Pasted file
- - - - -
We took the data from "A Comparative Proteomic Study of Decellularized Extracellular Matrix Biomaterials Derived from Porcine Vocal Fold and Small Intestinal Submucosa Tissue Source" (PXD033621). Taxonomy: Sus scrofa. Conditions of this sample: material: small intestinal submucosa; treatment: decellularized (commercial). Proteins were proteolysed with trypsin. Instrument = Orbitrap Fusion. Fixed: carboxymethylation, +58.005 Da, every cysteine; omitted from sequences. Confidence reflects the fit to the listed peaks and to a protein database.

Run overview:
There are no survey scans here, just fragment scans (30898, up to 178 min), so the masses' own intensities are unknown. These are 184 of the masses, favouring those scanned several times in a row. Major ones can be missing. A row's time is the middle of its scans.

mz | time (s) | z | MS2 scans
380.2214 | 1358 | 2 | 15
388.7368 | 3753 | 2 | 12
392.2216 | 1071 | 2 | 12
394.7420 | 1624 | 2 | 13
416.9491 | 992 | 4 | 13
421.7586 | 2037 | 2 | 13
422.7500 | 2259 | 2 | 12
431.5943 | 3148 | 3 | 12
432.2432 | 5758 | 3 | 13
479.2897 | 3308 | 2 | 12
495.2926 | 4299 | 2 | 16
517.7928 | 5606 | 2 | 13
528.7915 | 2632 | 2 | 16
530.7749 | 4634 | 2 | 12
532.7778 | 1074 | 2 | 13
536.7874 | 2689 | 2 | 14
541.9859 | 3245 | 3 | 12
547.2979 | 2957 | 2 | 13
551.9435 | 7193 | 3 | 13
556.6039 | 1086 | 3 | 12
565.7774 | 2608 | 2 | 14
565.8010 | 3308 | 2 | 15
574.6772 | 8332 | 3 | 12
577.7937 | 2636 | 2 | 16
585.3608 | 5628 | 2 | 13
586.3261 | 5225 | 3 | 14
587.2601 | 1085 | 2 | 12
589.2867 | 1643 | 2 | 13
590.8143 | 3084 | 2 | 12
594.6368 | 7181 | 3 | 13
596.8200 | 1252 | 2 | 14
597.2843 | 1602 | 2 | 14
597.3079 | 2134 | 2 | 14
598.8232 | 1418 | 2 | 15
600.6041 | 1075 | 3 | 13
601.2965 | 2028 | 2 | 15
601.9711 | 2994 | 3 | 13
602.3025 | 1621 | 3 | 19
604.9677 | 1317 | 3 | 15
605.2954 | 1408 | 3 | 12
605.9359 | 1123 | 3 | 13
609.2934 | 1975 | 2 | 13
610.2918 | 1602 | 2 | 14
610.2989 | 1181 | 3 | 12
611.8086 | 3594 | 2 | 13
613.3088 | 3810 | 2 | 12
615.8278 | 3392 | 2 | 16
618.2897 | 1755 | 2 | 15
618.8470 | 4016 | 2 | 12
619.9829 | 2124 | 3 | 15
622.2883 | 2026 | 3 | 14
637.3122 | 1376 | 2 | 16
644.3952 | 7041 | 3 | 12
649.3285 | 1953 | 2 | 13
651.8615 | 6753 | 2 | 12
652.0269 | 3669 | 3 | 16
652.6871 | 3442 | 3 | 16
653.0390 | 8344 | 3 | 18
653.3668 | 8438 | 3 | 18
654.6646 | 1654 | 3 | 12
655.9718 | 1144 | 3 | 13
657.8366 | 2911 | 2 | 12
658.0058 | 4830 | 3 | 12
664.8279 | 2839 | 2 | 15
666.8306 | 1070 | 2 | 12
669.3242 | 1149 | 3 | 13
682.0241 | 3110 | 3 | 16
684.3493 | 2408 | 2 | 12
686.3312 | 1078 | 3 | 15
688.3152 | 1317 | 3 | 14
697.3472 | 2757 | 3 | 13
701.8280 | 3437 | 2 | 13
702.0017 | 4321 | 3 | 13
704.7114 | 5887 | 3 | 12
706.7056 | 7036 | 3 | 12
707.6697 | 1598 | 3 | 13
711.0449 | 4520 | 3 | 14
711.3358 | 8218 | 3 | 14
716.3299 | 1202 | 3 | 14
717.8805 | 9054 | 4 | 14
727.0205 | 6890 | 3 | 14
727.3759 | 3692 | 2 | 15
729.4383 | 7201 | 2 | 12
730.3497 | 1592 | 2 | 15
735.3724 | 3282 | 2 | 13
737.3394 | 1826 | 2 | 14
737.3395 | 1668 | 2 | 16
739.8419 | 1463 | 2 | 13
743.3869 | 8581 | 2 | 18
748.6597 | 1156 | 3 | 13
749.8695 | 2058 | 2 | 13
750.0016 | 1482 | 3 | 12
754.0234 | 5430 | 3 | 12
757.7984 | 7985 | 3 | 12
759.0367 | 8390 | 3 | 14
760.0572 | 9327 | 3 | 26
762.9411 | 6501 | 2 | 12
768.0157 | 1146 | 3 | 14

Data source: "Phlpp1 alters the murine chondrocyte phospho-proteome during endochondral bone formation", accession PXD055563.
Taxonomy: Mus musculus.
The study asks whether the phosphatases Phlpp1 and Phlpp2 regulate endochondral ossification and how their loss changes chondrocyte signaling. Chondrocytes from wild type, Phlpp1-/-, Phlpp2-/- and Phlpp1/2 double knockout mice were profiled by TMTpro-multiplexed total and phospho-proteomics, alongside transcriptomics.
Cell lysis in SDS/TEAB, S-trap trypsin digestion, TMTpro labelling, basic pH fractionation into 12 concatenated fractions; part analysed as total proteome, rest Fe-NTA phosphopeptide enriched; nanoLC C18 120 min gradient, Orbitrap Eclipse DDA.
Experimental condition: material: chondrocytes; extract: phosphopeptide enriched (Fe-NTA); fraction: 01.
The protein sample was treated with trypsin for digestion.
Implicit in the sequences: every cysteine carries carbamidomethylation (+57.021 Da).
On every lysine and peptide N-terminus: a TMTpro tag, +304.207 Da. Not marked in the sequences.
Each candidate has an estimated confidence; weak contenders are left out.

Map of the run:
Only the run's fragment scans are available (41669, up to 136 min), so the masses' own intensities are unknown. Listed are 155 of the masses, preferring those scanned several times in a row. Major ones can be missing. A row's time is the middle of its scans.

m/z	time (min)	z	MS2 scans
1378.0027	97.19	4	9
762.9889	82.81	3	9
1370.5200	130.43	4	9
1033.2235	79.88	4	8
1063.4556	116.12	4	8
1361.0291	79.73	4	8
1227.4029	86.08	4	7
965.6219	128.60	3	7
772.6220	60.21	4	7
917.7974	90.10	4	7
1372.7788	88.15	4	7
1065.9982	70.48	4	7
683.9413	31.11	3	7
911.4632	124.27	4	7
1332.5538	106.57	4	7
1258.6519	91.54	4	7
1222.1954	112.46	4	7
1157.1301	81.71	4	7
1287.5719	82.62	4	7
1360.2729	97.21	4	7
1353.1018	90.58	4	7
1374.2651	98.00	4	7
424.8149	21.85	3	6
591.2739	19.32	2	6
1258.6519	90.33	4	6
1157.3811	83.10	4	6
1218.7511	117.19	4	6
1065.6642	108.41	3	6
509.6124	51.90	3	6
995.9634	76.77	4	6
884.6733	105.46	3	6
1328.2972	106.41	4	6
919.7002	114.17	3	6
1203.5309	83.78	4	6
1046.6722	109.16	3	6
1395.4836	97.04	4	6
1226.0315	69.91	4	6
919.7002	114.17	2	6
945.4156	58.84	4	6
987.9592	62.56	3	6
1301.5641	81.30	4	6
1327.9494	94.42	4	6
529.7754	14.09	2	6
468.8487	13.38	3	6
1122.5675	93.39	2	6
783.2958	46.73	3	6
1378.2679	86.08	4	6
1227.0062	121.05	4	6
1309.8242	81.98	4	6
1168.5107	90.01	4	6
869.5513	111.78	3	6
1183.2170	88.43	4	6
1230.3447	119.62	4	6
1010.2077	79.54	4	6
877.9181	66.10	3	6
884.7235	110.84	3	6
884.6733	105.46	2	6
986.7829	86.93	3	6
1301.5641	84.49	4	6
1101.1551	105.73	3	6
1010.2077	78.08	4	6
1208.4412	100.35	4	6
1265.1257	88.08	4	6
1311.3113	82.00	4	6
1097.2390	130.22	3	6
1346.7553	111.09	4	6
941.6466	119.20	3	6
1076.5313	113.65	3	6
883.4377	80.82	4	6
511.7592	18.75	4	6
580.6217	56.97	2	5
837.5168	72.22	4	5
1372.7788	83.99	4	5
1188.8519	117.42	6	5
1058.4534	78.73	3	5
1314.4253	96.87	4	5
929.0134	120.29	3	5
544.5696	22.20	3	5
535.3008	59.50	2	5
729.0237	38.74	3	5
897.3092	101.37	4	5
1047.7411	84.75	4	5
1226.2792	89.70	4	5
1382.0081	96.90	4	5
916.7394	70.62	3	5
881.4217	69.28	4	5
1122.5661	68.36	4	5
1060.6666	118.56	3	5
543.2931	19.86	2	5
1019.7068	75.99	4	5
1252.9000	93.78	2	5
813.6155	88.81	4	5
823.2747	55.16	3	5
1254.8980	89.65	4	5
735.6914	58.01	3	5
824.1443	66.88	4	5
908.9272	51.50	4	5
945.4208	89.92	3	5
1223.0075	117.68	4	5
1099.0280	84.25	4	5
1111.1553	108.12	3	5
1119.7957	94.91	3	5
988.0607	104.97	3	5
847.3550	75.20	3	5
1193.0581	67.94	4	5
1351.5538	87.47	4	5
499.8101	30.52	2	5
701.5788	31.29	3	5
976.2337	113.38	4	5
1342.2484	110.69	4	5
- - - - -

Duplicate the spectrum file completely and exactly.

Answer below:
We took the data from "A Comparative Proteomic Study of Decellularized Extracellular Matrix Biomaterials Derived from Porcine Vocal Fold and Small Intestinal Submucosa Tissue Source" (PXD033621). Taxonomy: Sus scrofa. Conditions of this sample: material: small intestinal submucosa; treatment: decellularized (commercial). Proteins were proteolysed with trypsin. Instrument = Orbitrap Fusion. Fixed: carboxymethylation, +58.005 Da, every cysteine; omitted from sequences. Confidence reflects the fit to the listed peaks and to a protein database.

Run overview:
There are no survey scans here, just fragment scans (30898, up to 178 min), so the masses' own intensities are unknown. These are 184 of the masses, favouring those scanned several times in a row. Major ones can be missing. A row's time is the middle of its scans.

mz | time (s) | z | MS2 scans
380.2214 | 1358 | 2 | 15
388.7368 | 3753 | 2 | 12
392.2216 | 1071 | 2 | 12
394.7420 | 1624 | 2 | 13
416.9491 | 992 | 4 | 13
421.7586 | 2037 | 2 | 13
422.7500 | 2259 | 2 | 12
431.5943 | 3148 | 3 | 12
432.2432 | 5758 | 3 | 13
479.2897 | 3308 | 2 | 12
495.2926 | 4299 | 2 | 16
517.7928 | 5606 | 2 | 13
528.7915 | 2632 | 2 | 16
530.7749 | 4634 | 2 | 12
532.7778 | 1074 | 2 | 13
536.7874 | 2689 | 2 | 14
541.9859 | 3245 | 3 | 12
547.2979 | 2957 | 2 | 13
551.9435 | 7193 | 3 | 13
556.6039 | 1086 | 3 | 12
565.7774 | 2608 | 2 | 14
565.8010 | 3308 | 2 | 15
574.6772 | 8332 | 3 | 12
577.7937 | 2636 | 2 | 16
585.3608 | 5628 | 2 | 13
586.3261 | 5225 | 3 | 14
587.2601 | 1085 | 2 | 12
589.2867 | 1643 | 2 | 13
590.8143 | 3084 | 2 | 12
594.6368 | 7181 | 3 | 13
596.8200 | 1252 | 2 | 14
597.2843 | 1602 | 2 | 14
597.3079 | 2134 | 2 | 14
598.8232 | 1418 | 2 | 15
600.6041 | 1075 | 3 | 13
601.2965 | 2028 | 2 | 15
601.9711 | 2994 | 3 | 13
602.3025 | 1621 | 3 | 19
604.9677 | 1317 | 3 | 15
605.2954 | 1408 | 3 | 12
605.9359 | 1123 | 3 | 13
609.2934 | 1975 | 2 | 13
610.2918 | 1602 | 2 | 14
610.2989 | 1181 | 3 | 12
611.8086 | 3594 | 2 | 13
613.3088 | 3810 | 2 | 12
615.8278 | 3392 | 2 | 16
618.2897 | 1755 | 2 | 15
618.8470 | 4016 | 2 | 12
619.9829 | 2124 | 3 | 15
622.2883 | 2026 | 3 | 14
637.3122 | 1376 | 2 | 16
644.3952 | 7041 | 3 | 12
649.3285 | 1953 | 2 | 13
651.8615 | 6753 | 2 | 12
652.0269 | 3669 | 3 | 16
652.6871 | 3442 | 3 | 16
653.0390 | 8344 | 3 | 18
653.3668 | 8438 | 3 | 18
654.6646 | 1654 | 3 | 12
655.9718 | 1144 | 3 | 13
657.8366 | 2911 | 2 | 12
658.0058 | 4830 | 3 | 12
664.8279 | 2839 | 2 | 15
666.8306 | 1070 | 2 | 12
669.3242 | 1149 | 3 | 13
682.0241 | 3110 | 3 | 16
684.3493 | 2408 | 2 | 12
686.3312 | 1078 | 3 | 15
688.3152 | 1317 | 3 | 14
697.3472 | 2757 | 3 | 13
701.8280 | 3437 | 2 | 13
702.0017 | 4321 | 3 | 13
704.7114 | 5887 | 3 | 12
706.7056 | 7036 | 3 | 12
707.6697 | 1598 | 3 | 13
711.0449 | 4520 | 3 | 14
711.3358 | 8218 | 3 | 14
716.3299 | 1202 | 3 | 14
717.8805 | 9054 | 4 | 14
727.0205 | 6890 | 3 | 14
727.3759 | 3692 | 2 | 15
729.4383 | 7201 | 2 | 12
730.3497 | 1592 | 2 | 15
735.3724 | 3282 | 2 | 13
737.3394 | 1826 | 2 | 14
737.3395 | 1668 | 2 | 16
739.8419 | 1463 | 2 | 13
743.3869 | 8581 | 2 | 18
748.6597 | 1156 | 3 | 13
749.8695 | 2058 | 2 | 13
750.0016 | 1482 | 3 | 12
754.0234 | 5430 | 3 | 12
757.7984 | 7985 | 3 | 12
759.0367 | 8390 | 3 | 14
760.0572 | 9327 | 3 | 26
762.9411 | 6501 | 2 | 12
768.0157 | 1146 | 3 | 14

Data source: "Phlpp1 alters the murine chondrocyte phospho-proteome during endochondral bone formation", accession PXD055563.
Taxonomy: Mus musculus.
The study asks whether the phosphatases Phlpp1 and Phlpp2 regulate endochondral ossification and how their loss changes chondrocyte signaling. Chondrocytes from wild type, Phlpp1-/-, Phlpp2-/- and Phlpp1/2 double knockout mice were profiled by TMTpro-multiplexed total and phospho-proteomics, alongside transcriptomics.
Cell lysis in SDS/TEAB, S-trap trypsin digestion, TMTpro labelling, basic pH fractionation into 12 concatenated fractions; part analysed as total proteome, rest Fe-NTA phosphopeptide enriched; nanoLC C18 120 min gradient, Orbitrap Eclipse DDA.
Experimental condition: material: chondrocytes; extract: phosphopeptide enriched (Fe-NTA); fraction: 01.
The protein sample was treated with trypsin for digestion.
Implicit in the sequences: every cysteine carries carbamidomethylation (+57.021 Da).
On every lysine and peptide N-terminus: a TMTpro tag, +304.207 Da. Not marked in the sequences.
Each candidate has an estimated confidence; weak contenders are left out.

Map of the run:
Only the run's fragment scans are available (41669, up to 136 min), so the masses' own intensities are unknown. Listed are 155 of the masses, preferring those scanned several times in a row. Major ones can be missing. A row's time is the middle of its scans.

m/z	time (min)	z	MS2 scans
1378.0027	97.19	4	9
762.9889	82.81	3	9
1370.5200	130.43	4	9
1033.2235	79.88	4	8
1063.4556	116.12	4	8
1361.0291	79.73	4	8
1227.4029	86.08	4	7
965.6219	128.60	3	7
772.6220	60.21	4	7
917.7974	90.10	4	7
1372.7788	88.15	4	7
1065.9982	70.48	4	7
683.9413	31.11	3	7
911.4632	124.27	4	7
1332.5538	106.57	4	7
1258.6519	91.54	4	7
1222.1954	112.46	4	7
1157.1301	81.71	4	7
1287.5719	82.62	4	7
1360.2729	97.21	4	7
1353.1018	90.58	4	7
1374.2651	98.00	4	7
424.8149	21.85	3	6
591.2739	19.32	2	6
1258.6519	90.33	4	6
1157.3811	83.10	4	6
1218.7511	117.19	4	6
1065.6642	108.41	3	6
509.6124	51.90	3	6
995.9634	76.77	4	6
884.6733	105.46	3	6
1328.2972	106.41	4	6
919.7002	114.17	3	6
1203.5309	83.78	4	6
1046.6722	109.16	3	6
1395.4836	97.04	4	6
1226.0315	69.91	4	6
919.7002	114.17	2	6
945.4156	58.84	4	6
987.9592	62.56	3	6
1301.5641	81.30	4	6
1327.9494	94.42	4	6
529.7754	14.09	2	6
468.8487	13.38	3	6
1122.5675	93.39	2	6
783.2958	46.73	3	6
1378.2679	86.08	4	6
1227.0062	121.05	4	6
1309.8242	81.98	4	6
1168.5107	90.01	4	6
869.5513	111.78	3	6
1183.2170	88.43	4	6
1230.3447	119.62	4	6
1010.2077	79.54	4	6
877.9181	66.10	3	6
884.7235	110.84	3	6
884.6733	105.46	2	6
986.7829	86.93	3	6
1301.5641	84.49	4	6
1101.1551	105.73	3	6
1010.2077	78.08	4	6
1208.4412	100.35	4	6
1265.1257	88.08	4	6
1311.3113	82.00	4	6
1097.2390	130.22	3	6
1346.7553	111.09	4	6
941.6466	119.20	3	6
1076.5313	113.65	3	6
883.4377	80.82	4	6
511.7592	18.75	4	6
580.6217	56.97	2	5
837.5168	72.22	4	5
1372.7788	83.99	4	5
1188.8519	117.42	6	5
1058.4534	78.73	3	5
1314.4253	96.87	4	5
929.0134	120.29	3	5
544.5696	22.20	3	5
535.3008	59.50	2	5
729.0237	38.74	3	5
897.3092	101.37	4	5
1047.7411	84.75	4	5
1226.2792	89.70	4	5
1382.0081	96.90	4	5
916.7394	70.62	3	5
881.4217	69.28	4	5
1122.5661	68.36	4	5
1060.6666	118.56	3	5
543.2931	19.86	2	5
1019.7068	75.99	4	5
1252.9000	93.78	2	5
813.6155	88.81	4	5
823.2747	55.16	3	5
1254.8980	89.65	4	5
735.6914	58.01	3	5
824.1443	66.88	4	5
908.9272	51.50	4	5
945.4208	89.92	3	5
1223.0075	117.68	4	5
1099.0280	84.25	4	5
1111.1553	108.12	3	5
1119.7957	94.91	3	5
988.0607	104.97	3	5
847.3550	75.20	3	5
1193.0581	67.94	4	5
1351.5538	87.47	4	5
499.8101	30.52	2	5
701.5788	31.29	3	5
976.2337	113.38	4	5
1342.2484	110.69	4	5